The Office of Foreign Assets Control (OFAC) imposes and enforces economic sanctions against countries and individuals involved in human rights abuses, terrorism, narcotics trafficking, the proliferation of weapons of mass destruction, and other acts which threaten the national security, foreign policy, and economic security of the United States.
Often, the sanctions imposed against a nation or regime are broad and all-inclusive, with the prohibition of trade with the targeted country, the ban of all exportation of financial services to the targeted nation, and a prohibition against new investments in the area. Trade and the ability to do business may be severely restricted, if not outright banned.
In some cases, however, prohibited transactions do not apply to the country or nation as a whole, but rather to specified individuals, organizations, or entities involved in activities that are considered to put the peace and stability of the United States or its allies at risk.
Such is the case with the OFAC Ukraine-Related Sanctions program, which does not prohibit all transactions with the Ukraine, but rather with certain entities involved in the Ukraine crisis, with particular regard to Russia’s annexation of Crimea.
Russia’s deployment of military forces into the Ukraine and the Crimean peninsula are said to undermine democracy and threaten peace, stability, and sovereignty of the nation. In an effort to support the United States foreign policy regarding the unrest in the Ukraine, economic sanctions have been imposed against those who are identified as contributing to the unrest or supporting the Russian occupation of Crimea and other areas of the Ukraine.
Rather than completely prohibiting transactions with the Ukraine, the sanctions are imposed against designated officials, individuals, and companies involved in Russia’s occupation and annexation of Crimea and unrest in the Donbass region and other areas of the Ukraine.
Violating OFAC sanctions and attempting to help blocked persons evade OFAC sanctions can lead to heavy civil and criminal penalties. Any property involved in these transactions may be blocked, or frozen, under the mandated of the United States government, and thus inaccessible to its beneficiaries. Consulting an OFAC lawyer before engaging in transactions with Russia, Crimea, or the Ukraine can help individuals and corporations avoid OFAC violations. If, however, a violation is made, a sanctions lawyer can help with voluntary self-disclosures and other remedies for dealing with OFAC enforcement.
Ukraine Sanctions Laws
The earliest Ukraine-related sanctions by the United States were enacted in March 2014 in response to the Russian annexation of Crimea. These sanctions were limited, blocking the property of Russian and Crimean politicians, businessmen, and government officials and placing travel restrictions on them to prevent them from traveling to the United States. Soon, new sanctions included the prohibition of business transactions with seven specified individuals and more than a dozen Russian businesses.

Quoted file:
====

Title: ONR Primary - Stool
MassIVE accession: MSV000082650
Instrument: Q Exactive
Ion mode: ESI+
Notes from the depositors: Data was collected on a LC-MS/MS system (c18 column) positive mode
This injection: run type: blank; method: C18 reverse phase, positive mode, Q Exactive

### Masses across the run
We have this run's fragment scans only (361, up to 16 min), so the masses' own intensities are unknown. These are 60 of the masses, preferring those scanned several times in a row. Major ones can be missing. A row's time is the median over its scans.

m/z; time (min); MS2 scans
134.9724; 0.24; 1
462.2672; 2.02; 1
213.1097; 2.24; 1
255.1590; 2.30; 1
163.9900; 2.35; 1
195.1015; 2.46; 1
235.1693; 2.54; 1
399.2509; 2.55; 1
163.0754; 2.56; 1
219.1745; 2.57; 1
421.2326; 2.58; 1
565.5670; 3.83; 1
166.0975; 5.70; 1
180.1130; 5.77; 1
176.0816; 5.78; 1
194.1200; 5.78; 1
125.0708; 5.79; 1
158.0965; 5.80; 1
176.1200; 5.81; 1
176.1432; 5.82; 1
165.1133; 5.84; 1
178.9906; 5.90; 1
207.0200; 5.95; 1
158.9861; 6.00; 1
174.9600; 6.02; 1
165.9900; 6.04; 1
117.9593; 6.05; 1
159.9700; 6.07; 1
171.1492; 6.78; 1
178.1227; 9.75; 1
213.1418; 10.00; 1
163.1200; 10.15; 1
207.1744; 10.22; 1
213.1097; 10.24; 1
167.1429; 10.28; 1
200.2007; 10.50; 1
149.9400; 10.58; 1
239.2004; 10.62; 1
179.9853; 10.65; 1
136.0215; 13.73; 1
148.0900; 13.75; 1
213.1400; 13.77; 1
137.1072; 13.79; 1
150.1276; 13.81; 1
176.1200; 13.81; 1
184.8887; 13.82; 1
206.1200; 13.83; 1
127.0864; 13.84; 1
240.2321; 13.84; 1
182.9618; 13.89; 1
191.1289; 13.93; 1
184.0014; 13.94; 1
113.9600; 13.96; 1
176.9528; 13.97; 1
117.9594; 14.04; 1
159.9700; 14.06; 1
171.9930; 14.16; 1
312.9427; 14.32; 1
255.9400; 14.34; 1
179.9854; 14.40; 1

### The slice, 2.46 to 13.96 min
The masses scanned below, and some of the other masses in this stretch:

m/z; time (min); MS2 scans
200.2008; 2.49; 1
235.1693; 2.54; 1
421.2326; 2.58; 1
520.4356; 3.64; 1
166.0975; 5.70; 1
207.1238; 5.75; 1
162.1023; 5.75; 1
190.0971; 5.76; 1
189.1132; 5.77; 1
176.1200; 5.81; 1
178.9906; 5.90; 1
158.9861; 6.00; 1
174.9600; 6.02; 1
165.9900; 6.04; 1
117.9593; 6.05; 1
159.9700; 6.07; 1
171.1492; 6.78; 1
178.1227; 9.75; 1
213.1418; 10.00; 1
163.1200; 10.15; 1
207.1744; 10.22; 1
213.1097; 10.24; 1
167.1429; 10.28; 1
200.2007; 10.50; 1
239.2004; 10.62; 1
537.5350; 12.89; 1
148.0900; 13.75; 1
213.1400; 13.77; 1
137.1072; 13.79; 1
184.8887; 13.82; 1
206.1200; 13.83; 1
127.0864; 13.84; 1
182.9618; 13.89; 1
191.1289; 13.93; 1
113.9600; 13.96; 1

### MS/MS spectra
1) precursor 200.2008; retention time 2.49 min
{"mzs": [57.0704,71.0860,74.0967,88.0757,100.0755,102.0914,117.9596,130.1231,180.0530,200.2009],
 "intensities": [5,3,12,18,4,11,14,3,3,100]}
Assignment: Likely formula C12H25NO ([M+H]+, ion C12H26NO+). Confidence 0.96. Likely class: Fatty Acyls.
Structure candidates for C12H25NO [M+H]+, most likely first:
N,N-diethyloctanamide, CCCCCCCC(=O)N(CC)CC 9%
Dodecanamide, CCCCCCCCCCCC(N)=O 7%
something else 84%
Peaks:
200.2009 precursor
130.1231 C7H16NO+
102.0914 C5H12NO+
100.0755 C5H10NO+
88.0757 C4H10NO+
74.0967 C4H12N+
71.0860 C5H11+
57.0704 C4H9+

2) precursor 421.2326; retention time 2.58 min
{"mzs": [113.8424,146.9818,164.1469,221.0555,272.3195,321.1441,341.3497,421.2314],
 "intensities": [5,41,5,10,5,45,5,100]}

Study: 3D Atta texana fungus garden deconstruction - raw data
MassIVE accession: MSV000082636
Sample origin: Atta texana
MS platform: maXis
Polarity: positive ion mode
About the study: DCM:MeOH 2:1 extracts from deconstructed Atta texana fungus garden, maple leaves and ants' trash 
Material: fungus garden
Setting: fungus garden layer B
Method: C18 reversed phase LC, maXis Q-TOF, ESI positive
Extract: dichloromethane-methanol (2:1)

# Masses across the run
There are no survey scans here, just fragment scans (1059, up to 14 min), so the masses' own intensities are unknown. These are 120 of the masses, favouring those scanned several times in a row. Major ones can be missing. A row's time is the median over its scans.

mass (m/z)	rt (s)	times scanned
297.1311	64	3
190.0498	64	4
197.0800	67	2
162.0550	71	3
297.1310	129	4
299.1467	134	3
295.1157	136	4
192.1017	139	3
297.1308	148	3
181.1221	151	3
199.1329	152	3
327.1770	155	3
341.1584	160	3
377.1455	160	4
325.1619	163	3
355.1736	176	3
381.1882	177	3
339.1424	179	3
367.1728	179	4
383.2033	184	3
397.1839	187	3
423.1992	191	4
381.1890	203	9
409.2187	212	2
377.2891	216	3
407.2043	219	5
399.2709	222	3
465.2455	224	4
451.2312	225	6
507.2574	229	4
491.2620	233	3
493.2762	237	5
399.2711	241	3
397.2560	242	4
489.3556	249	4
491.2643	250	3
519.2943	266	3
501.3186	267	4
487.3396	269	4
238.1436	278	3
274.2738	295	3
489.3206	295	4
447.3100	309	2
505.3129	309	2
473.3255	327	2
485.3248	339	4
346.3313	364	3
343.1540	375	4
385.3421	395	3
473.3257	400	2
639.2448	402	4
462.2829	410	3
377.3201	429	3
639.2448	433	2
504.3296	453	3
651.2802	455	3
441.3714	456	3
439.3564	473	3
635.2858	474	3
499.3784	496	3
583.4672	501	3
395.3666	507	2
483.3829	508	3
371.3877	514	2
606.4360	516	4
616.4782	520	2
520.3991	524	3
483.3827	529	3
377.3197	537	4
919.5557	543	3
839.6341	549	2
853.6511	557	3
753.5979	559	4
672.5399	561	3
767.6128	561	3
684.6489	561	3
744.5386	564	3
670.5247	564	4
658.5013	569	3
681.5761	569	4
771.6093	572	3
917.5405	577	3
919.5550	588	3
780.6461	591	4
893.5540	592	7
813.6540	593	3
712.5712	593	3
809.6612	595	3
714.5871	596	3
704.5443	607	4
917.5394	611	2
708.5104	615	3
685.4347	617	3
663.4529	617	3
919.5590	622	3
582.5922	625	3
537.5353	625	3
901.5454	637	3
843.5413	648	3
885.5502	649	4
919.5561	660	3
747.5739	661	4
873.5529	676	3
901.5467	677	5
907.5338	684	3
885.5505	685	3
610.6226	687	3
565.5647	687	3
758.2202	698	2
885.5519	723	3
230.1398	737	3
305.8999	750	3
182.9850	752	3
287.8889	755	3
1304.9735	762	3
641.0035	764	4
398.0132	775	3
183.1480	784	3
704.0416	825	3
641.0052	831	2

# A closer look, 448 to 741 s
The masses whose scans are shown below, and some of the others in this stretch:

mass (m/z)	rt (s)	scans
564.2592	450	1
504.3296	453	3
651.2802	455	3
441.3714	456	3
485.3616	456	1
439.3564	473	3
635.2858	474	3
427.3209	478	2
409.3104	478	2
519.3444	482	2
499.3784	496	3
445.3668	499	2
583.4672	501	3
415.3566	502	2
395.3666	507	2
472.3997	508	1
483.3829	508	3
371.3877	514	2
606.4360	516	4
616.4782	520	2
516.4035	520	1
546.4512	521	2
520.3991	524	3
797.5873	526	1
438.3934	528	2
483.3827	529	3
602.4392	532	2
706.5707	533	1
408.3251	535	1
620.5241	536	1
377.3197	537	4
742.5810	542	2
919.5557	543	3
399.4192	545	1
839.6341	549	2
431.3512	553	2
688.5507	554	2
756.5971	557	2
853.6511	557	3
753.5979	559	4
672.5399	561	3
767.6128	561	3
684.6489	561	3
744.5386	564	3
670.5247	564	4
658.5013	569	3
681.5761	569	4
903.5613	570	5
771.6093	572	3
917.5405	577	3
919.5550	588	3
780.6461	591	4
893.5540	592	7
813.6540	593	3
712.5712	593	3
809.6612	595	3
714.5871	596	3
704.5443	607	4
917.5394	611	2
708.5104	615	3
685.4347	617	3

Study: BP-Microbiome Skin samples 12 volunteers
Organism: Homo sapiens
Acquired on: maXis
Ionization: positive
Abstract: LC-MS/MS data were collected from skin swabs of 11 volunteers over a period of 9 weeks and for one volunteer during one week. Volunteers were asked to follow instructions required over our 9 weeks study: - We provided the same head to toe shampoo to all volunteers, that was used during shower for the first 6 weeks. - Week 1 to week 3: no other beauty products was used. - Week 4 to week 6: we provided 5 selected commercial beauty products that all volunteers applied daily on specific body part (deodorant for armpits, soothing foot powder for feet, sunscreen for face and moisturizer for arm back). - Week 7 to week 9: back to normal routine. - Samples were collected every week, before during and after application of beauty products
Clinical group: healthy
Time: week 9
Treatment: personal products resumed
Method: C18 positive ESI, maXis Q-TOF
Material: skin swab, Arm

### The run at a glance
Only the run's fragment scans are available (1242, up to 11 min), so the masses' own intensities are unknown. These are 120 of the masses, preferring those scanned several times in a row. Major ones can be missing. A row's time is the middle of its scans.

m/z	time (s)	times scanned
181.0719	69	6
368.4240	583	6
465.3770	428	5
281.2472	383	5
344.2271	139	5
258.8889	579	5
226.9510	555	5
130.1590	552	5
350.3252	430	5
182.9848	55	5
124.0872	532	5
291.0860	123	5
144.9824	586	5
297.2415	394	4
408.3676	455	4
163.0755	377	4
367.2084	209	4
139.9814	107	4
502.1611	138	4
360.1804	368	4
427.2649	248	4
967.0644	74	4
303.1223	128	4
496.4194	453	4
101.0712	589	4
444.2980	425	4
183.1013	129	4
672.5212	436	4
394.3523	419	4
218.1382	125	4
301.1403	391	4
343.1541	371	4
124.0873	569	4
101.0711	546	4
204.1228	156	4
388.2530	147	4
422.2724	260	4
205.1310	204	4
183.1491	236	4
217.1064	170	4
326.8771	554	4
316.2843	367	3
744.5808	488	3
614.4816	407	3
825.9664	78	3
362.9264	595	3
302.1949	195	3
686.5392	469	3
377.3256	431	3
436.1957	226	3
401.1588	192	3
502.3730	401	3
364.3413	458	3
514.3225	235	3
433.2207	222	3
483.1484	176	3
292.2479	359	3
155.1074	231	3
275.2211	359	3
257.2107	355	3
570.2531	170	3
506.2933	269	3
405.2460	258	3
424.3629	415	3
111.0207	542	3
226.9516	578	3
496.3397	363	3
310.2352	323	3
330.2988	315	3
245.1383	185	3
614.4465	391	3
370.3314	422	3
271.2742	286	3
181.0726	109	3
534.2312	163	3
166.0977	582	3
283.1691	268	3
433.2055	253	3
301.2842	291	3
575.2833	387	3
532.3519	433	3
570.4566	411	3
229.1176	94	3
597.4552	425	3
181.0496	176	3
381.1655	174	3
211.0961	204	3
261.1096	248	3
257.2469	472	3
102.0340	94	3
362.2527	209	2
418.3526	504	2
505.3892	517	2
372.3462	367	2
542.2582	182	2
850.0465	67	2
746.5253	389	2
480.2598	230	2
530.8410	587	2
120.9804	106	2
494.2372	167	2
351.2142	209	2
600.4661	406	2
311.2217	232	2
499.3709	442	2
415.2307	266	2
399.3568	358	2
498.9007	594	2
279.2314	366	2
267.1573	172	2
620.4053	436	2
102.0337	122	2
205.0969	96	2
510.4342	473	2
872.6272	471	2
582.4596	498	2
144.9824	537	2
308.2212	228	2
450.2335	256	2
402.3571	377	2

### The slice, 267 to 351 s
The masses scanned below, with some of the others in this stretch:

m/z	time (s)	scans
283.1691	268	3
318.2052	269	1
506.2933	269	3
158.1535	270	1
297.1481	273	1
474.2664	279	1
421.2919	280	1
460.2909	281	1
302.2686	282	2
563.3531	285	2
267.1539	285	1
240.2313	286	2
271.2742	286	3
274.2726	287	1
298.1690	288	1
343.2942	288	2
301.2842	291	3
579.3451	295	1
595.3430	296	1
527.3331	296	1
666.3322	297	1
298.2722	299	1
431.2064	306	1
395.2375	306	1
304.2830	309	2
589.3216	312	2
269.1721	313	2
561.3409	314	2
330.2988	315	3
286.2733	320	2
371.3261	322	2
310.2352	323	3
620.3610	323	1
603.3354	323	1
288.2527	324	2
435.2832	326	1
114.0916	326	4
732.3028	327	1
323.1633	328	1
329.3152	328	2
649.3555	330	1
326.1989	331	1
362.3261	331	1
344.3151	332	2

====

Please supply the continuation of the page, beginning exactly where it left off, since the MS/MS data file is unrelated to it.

Executive Order 13660 – Blocking Property of Certain Persons Contributing to the Situation in the Ukraine was soon followed by Executive Orders 13661 and 13662 – Blocking Property of Additional Persons Contributing to the Situation in Ukraine. Four directives under EO 13662 prohibit transactions involving new debt and the provision of goods, services, and technology in support of “deepwater, Arctic offshore, or shale projects that have the potential to produce oil” for the Russian Federation or that involve any blocked persons.
In December 2014, United States President Barack Obama issued Executive Order 13685 – Blocking Property of Certain Persons and Prohibiting Certain Transactions with Respect to the Crimea Region of Ukraine, further strengthening sanctions against Russia and those accused of contributing to unrest in the Ukraine. This latest order imposed broader country-based style sanctions upon the entire Crimean region. Blocked persons are listed on the Specially Designated Nationals (SDN) list. However, individuals and companies targeted with narrower sanctions pursuant to the four directives issued under Executive Order 13662 are identified on the Sectoral Sanctions Identification (SSI) List.
OFAC’s Ukraine-Related Sanctions Regulations are codified in 31 C.F.R. Part 589. Prohibited transactions include all transactions identified in Executive Orders 13660, 13661, 13662, and 13685 and those involving persons and organizations identified on the SSI list or SDN list as contributing to unrest in the Ukraine.
Ukraine Sanctions Attorney
Over the past two years, there have been a number of Executive Orders issued under the International Emergency Executive Powers Act (IEEPA) in regards to political unrest and Russian military occupation in Crimea, Donbass, and other areas of the Ukraine. Until the turmoil is resolved, there are likely to be continual changes to the OFAC Ukraine/Russia-Related Sanctions program and regulations. If you have business dealings in Russia and Ukraine, it is imperative to keep abreast of regulation changes and to check the SSI and SDN lists prior to engaging in transactions or providing financial services. If you are accused of violating any OFAC sanctions program, consult an attorney for help.
Below are several links to question-and-answer pages with an OFAC Attorney in which he discusses Ukraine-related sanctions.
- On the Ukraine-Related Sanctions Program
- On Mitigating Risk with Ukraine-Related Sanctions
- On General Licenses and Ukraine-Related Sanctions
- Sanctions Targeting Crimea Region
- Explanation of Prohibitions Against Crimea-related Activity
- Crimea Sanctions SDN Component and Blocked / Frozen Assets
- What is Blocked/Frozen Pursuant to Crimea Region Sanctions?